Empire, Federal, Regency & some book recommendations
Posted by Carolyn B on January 23, 1998 at 21:17:31:
In response to Furniture on the two sides of the Atlantic, written by Caroline on January 23, 1998 at 16:23:23
] I do know that the differences between European pieces and American-made ones were largely a matter of ornamentation. The American ones , though well-made, were done in simpler styles and in native-grown woods, as the American acess to tropical imports was far less. (Where did I learn that? From a woodworking magazine , I think!)
My understanding so far (read this with a grain of salt):
French Empire tended to be more ornate of the Neoclassical styles because they were looking to the example of Imperial Rome (Napolean and all that) while American Federal styles followed the examples of Greece and Republican Rome, and the plainer lines reflected the virtues of the new American Republic (or something like that.)
I'm not sure where English Regency fits in to that.
Two useful books that I have in my personal library (gleaned from the sale tables and used bookstores : )
Period Style by Mary Gilliat
Gilliat is a British interior designer and her book is really a guide to recreating period styles from medieval to Regency to Art Deco. She also does do a historical background on each, discusses the components of a style from furnishings and textiles to color palette and design motifs, and she includes primary source images such as period paintings and prints. This is the book that makes me wish I had my own house and A LOT of money.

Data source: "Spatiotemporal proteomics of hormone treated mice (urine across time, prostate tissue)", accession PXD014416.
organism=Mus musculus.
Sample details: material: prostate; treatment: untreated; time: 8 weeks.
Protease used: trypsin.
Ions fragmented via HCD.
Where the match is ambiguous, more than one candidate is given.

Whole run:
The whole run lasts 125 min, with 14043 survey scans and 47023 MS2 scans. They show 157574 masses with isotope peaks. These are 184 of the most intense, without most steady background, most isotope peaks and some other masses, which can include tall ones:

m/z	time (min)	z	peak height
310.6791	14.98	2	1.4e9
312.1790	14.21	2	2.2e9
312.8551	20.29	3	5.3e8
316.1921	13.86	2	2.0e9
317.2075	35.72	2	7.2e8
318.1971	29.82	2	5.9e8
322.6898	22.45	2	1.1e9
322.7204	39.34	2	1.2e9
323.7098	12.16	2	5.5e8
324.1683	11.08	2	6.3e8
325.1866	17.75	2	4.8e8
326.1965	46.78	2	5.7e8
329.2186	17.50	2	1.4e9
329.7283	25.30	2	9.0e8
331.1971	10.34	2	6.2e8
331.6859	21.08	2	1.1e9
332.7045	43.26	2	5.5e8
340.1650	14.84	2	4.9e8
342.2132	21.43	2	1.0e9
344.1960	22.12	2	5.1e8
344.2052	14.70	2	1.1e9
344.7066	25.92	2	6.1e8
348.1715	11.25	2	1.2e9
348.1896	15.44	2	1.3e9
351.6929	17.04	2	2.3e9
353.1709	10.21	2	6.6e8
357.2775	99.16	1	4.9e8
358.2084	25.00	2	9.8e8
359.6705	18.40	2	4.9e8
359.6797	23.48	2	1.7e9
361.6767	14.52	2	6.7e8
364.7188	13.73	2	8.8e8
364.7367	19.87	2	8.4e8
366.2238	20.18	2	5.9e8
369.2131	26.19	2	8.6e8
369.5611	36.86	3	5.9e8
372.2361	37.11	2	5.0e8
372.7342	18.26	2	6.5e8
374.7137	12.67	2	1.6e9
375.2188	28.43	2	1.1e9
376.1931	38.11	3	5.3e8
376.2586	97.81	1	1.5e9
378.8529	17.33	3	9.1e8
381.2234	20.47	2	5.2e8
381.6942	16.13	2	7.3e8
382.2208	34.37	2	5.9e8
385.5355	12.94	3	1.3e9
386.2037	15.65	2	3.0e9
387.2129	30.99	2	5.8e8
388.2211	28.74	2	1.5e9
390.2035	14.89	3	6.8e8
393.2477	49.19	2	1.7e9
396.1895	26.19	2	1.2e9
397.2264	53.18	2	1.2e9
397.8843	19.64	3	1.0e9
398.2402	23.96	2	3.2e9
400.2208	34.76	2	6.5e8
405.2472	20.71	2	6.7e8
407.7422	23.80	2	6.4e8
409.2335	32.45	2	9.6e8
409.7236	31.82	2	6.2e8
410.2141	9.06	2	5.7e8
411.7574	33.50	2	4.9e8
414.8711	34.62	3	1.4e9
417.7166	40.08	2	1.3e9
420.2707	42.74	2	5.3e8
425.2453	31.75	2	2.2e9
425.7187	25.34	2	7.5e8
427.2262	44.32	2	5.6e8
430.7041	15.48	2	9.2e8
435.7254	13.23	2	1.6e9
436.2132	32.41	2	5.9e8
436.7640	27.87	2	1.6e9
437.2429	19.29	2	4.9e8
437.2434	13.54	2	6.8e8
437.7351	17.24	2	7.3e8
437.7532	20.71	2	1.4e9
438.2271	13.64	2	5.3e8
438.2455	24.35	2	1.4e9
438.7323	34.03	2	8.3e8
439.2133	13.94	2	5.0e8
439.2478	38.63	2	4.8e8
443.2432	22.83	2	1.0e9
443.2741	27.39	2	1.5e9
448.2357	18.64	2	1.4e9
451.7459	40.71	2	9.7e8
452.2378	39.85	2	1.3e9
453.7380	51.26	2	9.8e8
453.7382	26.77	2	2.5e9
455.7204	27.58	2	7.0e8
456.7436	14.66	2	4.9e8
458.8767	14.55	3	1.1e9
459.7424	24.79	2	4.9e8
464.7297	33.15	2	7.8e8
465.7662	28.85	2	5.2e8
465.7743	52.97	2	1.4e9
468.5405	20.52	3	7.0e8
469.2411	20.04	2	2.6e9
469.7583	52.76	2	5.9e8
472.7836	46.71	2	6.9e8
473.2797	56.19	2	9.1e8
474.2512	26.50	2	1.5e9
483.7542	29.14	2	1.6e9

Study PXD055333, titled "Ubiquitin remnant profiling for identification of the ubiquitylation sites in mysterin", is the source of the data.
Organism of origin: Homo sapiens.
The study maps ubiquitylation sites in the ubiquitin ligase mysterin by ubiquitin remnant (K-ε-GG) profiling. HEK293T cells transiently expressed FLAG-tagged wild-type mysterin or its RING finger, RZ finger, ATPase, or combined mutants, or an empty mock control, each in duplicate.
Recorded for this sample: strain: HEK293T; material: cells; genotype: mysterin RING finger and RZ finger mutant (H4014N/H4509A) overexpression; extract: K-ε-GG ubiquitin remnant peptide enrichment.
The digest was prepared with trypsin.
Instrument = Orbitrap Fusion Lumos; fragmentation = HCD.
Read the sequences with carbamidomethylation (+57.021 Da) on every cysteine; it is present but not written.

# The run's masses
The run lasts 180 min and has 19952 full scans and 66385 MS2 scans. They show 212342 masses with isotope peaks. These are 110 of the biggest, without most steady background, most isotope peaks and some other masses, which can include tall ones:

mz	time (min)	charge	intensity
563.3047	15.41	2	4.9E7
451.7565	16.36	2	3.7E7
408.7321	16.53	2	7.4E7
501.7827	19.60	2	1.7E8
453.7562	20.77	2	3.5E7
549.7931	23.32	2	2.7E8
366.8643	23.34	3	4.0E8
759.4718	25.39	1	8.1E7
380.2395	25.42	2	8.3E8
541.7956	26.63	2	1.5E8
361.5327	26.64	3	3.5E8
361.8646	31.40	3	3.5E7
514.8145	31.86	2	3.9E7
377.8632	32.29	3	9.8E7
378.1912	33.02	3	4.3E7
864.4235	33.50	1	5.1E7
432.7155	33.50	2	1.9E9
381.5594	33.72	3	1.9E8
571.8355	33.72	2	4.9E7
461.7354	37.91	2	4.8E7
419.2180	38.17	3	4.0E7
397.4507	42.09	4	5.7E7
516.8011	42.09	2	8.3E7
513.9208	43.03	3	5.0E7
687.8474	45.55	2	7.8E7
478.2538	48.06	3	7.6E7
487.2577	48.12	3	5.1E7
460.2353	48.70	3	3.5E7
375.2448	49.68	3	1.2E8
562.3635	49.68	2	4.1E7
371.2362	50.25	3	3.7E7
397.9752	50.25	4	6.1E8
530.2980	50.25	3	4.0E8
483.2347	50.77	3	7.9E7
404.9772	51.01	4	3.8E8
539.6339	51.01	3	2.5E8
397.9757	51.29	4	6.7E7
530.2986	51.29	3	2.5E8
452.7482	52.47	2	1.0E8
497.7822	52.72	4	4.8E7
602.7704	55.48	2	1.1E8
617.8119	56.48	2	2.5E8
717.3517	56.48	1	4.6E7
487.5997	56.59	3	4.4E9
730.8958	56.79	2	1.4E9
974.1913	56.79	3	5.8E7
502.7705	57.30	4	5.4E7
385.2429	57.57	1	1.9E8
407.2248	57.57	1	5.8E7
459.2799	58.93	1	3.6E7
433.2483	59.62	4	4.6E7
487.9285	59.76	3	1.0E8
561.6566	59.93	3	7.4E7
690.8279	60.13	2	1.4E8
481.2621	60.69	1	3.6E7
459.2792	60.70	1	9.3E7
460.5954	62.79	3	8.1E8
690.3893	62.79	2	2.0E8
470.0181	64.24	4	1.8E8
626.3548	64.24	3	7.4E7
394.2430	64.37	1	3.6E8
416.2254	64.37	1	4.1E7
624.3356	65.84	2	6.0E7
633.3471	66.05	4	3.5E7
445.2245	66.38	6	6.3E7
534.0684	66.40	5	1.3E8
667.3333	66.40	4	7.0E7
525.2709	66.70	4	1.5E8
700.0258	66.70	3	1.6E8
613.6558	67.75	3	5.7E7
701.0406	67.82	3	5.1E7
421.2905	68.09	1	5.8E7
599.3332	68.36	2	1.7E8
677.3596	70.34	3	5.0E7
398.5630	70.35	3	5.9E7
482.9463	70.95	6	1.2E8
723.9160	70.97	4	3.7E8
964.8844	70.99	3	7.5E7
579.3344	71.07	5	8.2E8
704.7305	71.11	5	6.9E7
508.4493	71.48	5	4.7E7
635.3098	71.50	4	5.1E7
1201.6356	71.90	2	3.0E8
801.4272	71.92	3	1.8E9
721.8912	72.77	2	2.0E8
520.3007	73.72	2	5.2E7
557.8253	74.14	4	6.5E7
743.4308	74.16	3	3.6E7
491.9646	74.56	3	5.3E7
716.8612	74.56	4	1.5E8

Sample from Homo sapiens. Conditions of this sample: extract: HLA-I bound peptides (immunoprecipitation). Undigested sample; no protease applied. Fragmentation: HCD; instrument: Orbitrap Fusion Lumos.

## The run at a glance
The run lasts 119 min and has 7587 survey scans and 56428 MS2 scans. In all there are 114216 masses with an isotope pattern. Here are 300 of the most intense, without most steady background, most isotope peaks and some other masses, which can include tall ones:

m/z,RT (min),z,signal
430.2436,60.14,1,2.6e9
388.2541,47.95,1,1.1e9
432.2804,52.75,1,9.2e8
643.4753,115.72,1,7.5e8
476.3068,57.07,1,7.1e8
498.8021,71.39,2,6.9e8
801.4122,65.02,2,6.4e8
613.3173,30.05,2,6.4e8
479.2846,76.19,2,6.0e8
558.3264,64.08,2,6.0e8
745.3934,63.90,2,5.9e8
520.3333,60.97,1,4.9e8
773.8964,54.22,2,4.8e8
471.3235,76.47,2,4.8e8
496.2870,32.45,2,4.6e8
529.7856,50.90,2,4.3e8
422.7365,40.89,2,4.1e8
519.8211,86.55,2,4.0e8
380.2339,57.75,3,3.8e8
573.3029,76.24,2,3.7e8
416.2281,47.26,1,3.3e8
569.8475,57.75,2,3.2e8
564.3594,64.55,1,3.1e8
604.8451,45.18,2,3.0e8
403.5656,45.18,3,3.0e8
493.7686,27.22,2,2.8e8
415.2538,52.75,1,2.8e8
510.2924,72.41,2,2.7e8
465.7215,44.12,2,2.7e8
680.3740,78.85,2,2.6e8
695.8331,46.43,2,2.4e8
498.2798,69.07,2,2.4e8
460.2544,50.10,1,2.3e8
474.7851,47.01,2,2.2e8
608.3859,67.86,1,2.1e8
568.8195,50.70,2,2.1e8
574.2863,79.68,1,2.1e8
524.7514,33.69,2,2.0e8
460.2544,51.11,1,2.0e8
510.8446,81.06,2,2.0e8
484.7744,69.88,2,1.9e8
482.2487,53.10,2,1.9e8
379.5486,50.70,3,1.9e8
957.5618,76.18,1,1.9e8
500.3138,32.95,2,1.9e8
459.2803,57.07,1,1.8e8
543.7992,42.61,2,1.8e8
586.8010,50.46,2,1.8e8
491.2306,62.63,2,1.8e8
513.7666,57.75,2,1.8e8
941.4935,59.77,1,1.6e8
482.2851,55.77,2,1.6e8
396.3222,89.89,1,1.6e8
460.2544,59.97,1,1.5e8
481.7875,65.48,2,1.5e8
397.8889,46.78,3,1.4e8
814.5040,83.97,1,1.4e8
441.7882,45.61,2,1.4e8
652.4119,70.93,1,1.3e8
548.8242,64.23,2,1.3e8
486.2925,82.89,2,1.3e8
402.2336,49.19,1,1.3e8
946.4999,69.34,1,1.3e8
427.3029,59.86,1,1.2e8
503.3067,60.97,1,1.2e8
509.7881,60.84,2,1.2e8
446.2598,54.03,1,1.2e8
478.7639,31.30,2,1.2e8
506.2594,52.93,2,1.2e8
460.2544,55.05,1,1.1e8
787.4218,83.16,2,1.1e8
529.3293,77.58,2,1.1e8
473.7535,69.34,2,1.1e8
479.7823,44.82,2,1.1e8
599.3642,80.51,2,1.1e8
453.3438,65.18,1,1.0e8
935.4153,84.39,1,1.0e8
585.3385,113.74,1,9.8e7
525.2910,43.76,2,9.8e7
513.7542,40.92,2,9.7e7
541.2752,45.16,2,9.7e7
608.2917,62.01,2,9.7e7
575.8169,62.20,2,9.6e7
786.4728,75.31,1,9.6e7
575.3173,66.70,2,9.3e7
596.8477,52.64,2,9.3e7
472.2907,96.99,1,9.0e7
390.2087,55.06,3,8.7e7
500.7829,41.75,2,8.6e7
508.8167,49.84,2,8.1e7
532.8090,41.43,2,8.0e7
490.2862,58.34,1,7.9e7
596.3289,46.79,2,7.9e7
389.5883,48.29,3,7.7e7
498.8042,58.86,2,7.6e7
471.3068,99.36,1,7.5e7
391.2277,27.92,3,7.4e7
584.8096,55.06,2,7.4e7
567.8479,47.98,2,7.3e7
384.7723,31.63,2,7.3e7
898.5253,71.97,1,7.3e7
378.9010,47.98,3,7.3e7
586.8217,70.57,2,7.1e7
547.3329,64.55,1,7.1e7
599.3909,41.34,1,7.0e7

Authentic Decor : The Domestic Interior, 1620-1920 by Peter Thornton
This is a more scholarly work (footnotes, etc.) and has loads of great images (paintings, prints, excerpts from period design books, etc.) which the author analyzes, pointing out details of furnishing in the various rooms depicted.
Both these books look at the "big picture" of style components, so I need to find some books that discuss the actual furnishings themselves, I guess.
Your point about the wood is interesting, too, and that's how you can tell about where a older piece came from because it would have been too expensive to import wood when you had it growing right there.
I've been reading an interesting book telling you how to LOOK at furniture:
Fake, Fraud or Genuine? Identifying Authentic American Antique Furniture by Myrna Kaye
This has been helpful for me in trying to determine whether some of our collection are antiques or 1920s reproductions (which were still high quality). And it helps that my colleague (who was crawling under the furniture with me) is a woodworker who used to work for a company that made reproduction furniture.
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